This was at one time THE hor fun of the East. Fei Lao (Old Fatty) used to be famous for his charcoal fired wok and incredible Seafood Hor Fun wrapped in Opeh leaf. Unfortunately, Fei Lao passed on after 40 years of delighting Singaporeans, so late-blooming foodies like myself will never get to experience the magic of his wok skills.
On top of that, the NEA is also not helping since they restrict the use of charcoal in enclosed spaces. Arrgh, the cost of development and progress! I guess in the fine balance between tasty food and environmental safety, the authorities have to err on the side of environmental safety. We all want to be safe and enjoy the food rather that have to contend with fire hazards. So, if we want to live in a safe environment BUT still want to eat really shiok food, one of the solutions is of course, to get into your car, bring your passport and take a drive up North…….
But for those of us who are too lazy or too scared to have our spanking new car stolen, driving to Joo Chiat may be a good compromise. Yes, though Fei Lao may be resting in peace, his legacy lives on with his nephew helming the wok. He tries to emulate everything his famous uncle used to do but is limited by the lack of a charcoal fired wok, 40 years of wok skill and the need of modern Singaporeans to cut down on their cholesterol. Just what is the big deal with a charcoal fired wok? Does the charcoal somehow permeate the wok to flavour the kway teow or is it just all in our minds?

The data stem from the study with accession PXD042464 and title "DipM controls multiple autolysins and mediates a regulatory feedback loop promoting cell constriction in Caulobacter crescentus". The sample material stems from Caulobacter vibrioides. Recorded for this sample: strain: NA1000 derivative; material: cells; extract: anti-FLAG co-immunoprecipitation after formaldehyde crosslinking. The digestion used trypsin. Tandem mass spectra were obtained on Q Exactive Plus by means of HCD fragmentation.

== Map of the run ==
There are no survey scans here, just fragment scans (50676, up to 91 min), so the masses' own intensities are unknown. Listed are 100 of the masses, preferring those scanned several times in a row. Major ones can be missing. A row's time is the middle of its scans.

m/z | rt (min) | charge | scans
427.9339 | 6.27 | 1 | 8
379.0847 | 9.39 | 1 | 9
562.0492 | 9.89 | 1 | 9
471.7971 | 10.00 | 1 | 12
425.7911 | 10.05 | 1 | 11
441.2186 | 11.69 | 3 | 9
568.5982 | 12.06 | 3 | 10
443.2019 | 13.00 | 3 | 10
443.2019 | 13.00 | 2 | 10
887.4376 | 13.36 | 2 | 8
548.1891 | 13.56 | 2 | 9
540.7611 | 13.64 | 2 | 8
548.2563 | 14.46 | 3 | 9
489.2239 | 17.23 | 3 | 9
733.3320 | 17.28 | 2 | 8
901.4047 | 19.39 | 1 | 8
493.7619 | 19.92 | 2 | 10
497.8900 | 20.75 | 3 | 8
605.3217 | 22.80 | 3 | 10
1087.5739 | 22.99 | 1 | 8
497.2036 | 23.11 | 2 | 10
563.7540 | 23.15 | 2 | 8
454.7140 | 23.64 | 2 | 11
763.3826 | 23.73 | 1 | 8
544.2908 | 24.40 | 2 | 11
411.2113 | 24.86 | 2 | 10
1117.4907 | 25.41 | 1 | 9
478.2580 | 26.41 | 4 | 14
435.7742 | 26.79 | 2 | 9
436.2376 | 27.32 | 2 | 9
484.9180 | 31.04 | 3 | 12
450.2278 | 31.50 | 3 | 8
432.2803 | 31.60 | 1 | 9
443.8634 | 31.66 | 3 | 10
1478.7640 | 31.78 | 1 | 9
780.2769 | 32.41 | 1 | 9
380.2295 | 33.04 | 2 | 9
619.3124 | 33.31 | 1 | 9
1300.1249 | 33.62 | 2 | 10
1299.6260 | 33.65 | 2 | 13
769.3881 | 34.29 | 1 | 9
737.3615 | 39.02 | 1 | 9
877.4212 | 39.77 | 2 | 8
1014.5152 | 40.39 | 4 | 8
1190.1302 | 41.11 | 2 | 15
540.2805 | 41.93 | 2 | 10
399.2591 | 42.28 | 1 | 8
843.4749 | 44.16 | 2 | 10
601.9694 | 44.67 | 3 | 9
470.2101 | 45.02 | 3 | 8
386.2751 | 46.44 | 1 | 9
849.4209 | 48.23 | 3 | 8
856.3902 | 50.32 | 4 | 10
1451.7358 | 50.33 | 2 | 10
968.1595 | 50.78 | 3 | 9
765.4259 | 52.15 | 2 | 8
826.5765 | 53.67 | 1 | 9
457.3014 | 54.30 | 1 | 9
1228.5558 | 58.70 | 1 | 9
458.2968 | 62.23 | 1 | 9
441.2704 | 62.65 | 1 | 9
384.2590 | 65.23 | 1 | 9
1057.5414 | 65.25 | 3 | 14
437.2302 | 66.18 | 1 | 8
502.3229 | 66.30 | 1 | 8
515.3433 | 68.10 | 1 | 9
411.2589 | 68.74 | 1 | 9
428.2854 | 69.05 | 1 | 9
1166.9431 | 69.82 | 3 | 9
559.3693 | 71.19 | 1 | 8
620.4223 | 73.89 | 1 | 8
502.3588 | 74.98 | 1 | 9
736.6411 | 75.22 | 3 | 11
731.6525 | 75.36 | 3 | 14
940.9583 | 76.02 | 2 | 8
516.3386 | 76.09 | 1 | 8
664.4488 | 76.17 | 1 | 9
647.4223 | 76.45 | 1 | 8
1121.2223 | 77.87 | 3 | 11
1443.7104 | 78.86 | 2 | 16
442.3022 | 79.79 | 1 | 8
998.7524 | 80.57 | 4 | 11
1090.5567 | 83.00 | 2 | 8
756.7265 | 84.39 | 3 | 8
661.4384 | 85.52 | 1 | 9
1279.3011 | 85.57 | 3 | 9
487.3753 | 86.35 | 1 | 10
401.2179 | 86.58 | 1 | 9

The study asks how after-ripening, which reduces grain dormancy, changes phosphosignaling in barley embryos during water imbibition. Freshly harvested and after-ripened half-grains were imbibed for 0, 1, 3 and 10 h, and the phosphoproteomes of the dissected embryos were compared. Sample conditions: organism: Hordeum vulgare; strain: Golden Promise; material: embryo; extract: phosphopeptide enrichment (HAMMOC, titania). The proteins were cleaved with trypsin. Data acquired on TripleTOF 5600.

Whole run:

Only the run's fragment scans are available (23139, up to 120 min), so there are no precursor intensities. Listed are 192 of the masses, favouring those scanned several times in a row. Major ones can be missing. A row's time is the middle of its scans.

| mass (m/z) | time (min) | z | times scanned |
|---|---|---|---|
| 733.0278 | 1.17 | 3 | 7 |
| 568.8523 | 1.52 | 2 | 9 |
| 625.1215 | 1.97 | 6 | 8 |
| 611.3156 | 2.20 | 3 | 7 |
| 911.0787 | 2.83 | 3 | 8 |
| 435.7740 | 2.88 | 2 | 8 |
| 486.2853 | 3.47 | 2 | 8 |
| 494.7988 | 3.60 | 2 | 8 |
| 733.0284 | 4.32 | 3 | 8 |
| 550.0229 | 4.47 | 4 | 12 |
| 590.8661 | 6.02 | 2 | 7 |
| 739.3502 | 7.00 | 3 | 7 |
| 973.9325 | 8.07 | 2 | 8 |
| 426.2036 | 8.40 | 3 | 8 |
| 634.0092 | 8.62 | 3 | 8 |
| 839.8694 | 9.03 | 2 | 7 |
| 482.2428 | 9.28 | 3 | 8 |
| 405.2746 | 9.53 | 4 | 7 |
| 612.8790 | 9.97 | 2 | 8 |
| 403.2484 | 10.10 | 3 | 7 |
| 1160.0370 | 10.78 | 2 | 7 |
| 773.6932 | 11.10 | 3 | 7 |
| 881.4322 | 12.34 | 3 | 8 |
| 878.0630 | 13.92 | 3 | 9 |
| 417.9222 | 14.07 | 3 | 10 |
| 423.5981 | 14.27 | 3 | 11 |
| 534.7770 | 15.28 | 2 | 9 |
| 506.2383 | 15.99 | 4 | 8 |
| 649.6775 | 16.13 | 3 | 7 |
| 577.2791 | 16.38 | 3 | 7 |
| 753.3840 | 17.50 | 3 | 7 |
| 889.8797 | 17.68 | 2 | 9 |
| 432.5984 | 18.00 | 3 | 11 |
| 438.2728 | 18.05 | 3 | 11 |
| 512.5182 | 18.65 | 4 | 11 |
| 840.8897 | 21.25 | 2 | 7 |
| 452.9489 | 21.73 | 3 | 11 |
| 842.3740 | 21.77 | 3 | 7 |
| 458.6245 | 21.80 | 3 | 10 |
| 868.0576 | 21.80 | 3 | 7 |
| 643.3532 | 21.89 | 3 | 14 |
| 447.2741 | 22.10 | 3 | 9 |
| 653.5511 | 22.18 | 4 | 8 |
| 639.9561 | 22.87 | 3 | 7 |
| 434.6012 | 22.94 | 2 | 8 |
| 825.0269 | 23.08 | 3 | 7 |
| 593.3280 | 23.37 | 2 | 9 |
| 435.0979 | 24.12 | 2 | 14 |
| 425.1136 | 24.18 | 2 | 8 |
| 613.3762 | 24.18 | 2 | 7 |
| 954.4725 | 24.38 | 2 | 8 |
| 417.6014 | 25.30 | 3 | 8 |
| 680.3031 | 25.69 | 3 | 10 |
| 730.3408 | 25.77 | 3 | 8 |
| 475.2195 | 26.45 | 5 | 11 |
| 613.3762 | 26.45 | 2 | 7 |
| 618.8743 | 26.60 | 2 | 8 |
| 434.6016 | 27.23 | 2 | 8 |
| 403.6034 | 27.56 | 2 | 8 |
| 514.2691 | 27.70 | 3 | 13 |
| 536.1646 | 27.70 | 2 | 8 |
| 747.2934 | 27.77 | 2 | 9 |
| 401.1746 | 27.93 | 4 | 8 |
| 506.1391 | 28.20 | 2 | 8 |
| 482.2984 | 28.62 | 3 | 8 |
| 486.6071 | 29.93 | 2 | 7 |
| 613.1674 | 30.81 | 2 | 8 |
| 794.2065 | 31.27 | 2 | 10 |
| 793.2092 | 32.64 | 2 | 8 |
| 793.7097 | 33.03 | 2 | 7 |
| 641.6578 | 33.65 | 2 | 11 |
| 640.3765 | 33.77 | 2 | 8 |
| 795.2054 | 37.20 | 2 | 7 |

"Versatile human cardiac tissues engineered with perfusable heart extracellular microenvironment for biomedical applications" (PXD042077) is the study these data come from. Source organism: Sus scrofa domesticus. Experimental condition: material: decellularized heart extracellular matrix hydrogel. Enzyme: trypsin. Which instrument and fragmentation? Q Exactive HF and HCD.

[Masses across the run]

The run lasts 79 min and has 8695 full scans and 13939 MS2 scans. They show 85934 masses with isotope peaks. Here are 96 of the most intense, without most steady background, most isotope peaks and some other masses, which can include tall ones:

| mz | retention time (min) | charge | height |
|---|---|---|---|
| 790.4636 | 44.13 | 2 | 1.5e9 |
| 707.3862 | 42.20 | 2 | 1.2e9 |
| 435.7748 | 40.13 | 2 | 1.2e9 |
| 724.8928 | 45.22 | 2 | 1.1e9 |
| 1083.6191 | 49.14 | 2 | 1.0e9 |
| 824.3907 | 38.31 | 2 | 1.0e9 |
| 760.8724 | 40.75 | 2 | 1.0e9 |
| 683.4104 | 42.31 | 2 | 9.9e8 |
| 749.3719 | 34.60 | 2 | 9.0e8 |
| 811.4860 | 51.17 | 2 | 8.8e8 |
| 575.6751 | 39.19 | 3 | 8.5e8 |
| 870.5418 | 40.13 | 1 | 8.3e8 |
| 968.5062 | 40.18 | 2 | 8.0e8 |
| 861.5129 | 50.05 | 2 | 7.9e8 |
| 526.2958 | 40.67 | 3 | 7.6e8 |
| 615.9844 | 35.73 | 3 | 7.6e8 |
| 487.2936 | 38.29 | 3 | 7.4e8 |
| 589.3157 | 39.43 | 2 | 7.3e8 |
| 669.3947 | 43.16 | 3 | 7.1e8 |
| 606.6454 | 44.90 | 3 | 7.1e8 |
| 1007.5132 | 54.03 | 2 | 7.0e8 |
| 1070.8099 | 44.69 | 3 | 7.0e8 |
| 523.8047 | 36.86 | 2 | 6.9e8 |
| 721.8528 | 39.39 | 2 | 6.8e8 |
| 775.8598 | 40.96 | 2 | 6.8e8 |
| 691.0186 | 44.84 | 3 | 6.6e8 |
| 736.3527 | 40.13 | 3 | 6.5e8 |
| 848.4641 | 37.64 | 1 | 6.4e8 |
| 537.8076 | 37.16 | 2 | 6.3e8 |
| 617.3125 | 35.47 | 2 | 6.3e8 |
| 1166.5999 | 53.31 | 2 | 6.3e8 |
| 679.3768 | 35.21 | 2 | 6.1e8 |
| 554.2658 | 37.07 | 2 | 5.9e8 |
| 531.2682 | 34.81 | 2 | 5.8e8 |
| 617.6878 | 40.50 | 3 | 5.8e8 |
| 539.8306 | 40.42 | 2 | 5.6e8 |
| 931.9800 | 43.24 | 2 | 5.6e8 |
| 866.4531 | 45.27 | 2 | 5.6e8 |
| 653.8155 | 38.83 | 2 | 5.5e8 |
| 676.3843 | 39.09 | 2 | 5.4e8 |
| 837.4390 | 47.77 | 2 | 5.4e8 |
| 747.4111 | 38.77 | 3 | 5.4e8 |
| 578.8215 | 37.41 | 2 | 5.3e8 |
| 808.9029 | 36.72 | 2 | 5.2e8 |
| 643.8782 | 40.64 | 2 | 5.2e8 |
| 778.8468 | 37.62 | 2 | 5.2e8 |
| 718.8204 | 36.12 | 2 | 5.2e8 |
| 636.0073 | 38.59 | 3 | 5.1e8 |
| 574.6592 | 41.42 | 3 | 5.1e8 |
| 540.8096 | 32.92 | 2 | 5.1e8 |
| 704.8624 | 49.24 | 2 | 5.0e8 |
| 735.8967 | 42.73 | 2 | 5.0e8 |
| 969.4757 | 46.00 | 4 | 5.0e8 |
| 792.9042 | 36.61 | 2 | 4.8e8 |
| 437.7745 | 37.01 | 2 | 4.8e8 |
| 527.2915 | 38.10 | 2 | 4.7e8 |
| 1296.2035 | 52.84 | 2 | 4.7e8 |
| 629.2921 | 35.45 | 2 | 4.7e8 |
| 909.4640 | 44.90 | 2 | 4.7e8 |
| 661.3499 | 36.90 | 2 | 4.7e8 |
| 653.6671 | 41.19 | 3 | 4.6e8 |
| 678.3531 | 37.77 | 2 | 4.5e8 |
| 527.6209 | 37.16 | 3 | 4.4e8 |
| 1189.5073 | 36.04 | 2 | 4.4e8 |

The new Fei Lao explained that with a charcoal fire, the whole wok gets really hot, whereas in a gas fired wok, only the bottom of the wok gets hot. It makes a difference when you are trying to sear the kway teow. Searing kway teow to get it just burnt but still soft and slippery is a skill that differentiates the experts and the wok wannabes. It does not even require pork lard. Simply a hot wok, oil, kway teow and skill. Some use soy sauce to darken the kway teow, but that is cheating.
The wok hei flavour on the Hor Fun was good and the sauce was also tasty. Overall, one of the more memorable Hor Funs around though I suspect that it is not as legendary as the original Fei Lao’s. But given the standard of Hor Fun’s nowadays, I think this would be one of the best ones around. 4.25/5
But Hor Funs aren’t the only dishes to try here. The Heh Zhor (Prawn Fritters) is a dish you should order to accompany the Hor Fun. Crisp on the outside and full of crunchy waterchestnuts and savoury minced prawn, pork and liver. It was great with the plum sauce and quite addictive. 4.5/5
The Stir Fried Fish Head with Tau Kwa was a bit of a dissappointment that day. I felt it did not have the “Ooommph” that it was supposed to be legendary for. 3.5/5
There are not many Cze Char restaurants which have Seafood Hor Fun has their signature dish, so this Hor Fun is a little more special then the your friendly neighbourhood version. My son certainly loved it. He said it was “die die must try” and finished 2 whole bowls of it. For me it was good enough to recommend it to others since I have yet to find the ultimate Hor Fun in Singapore.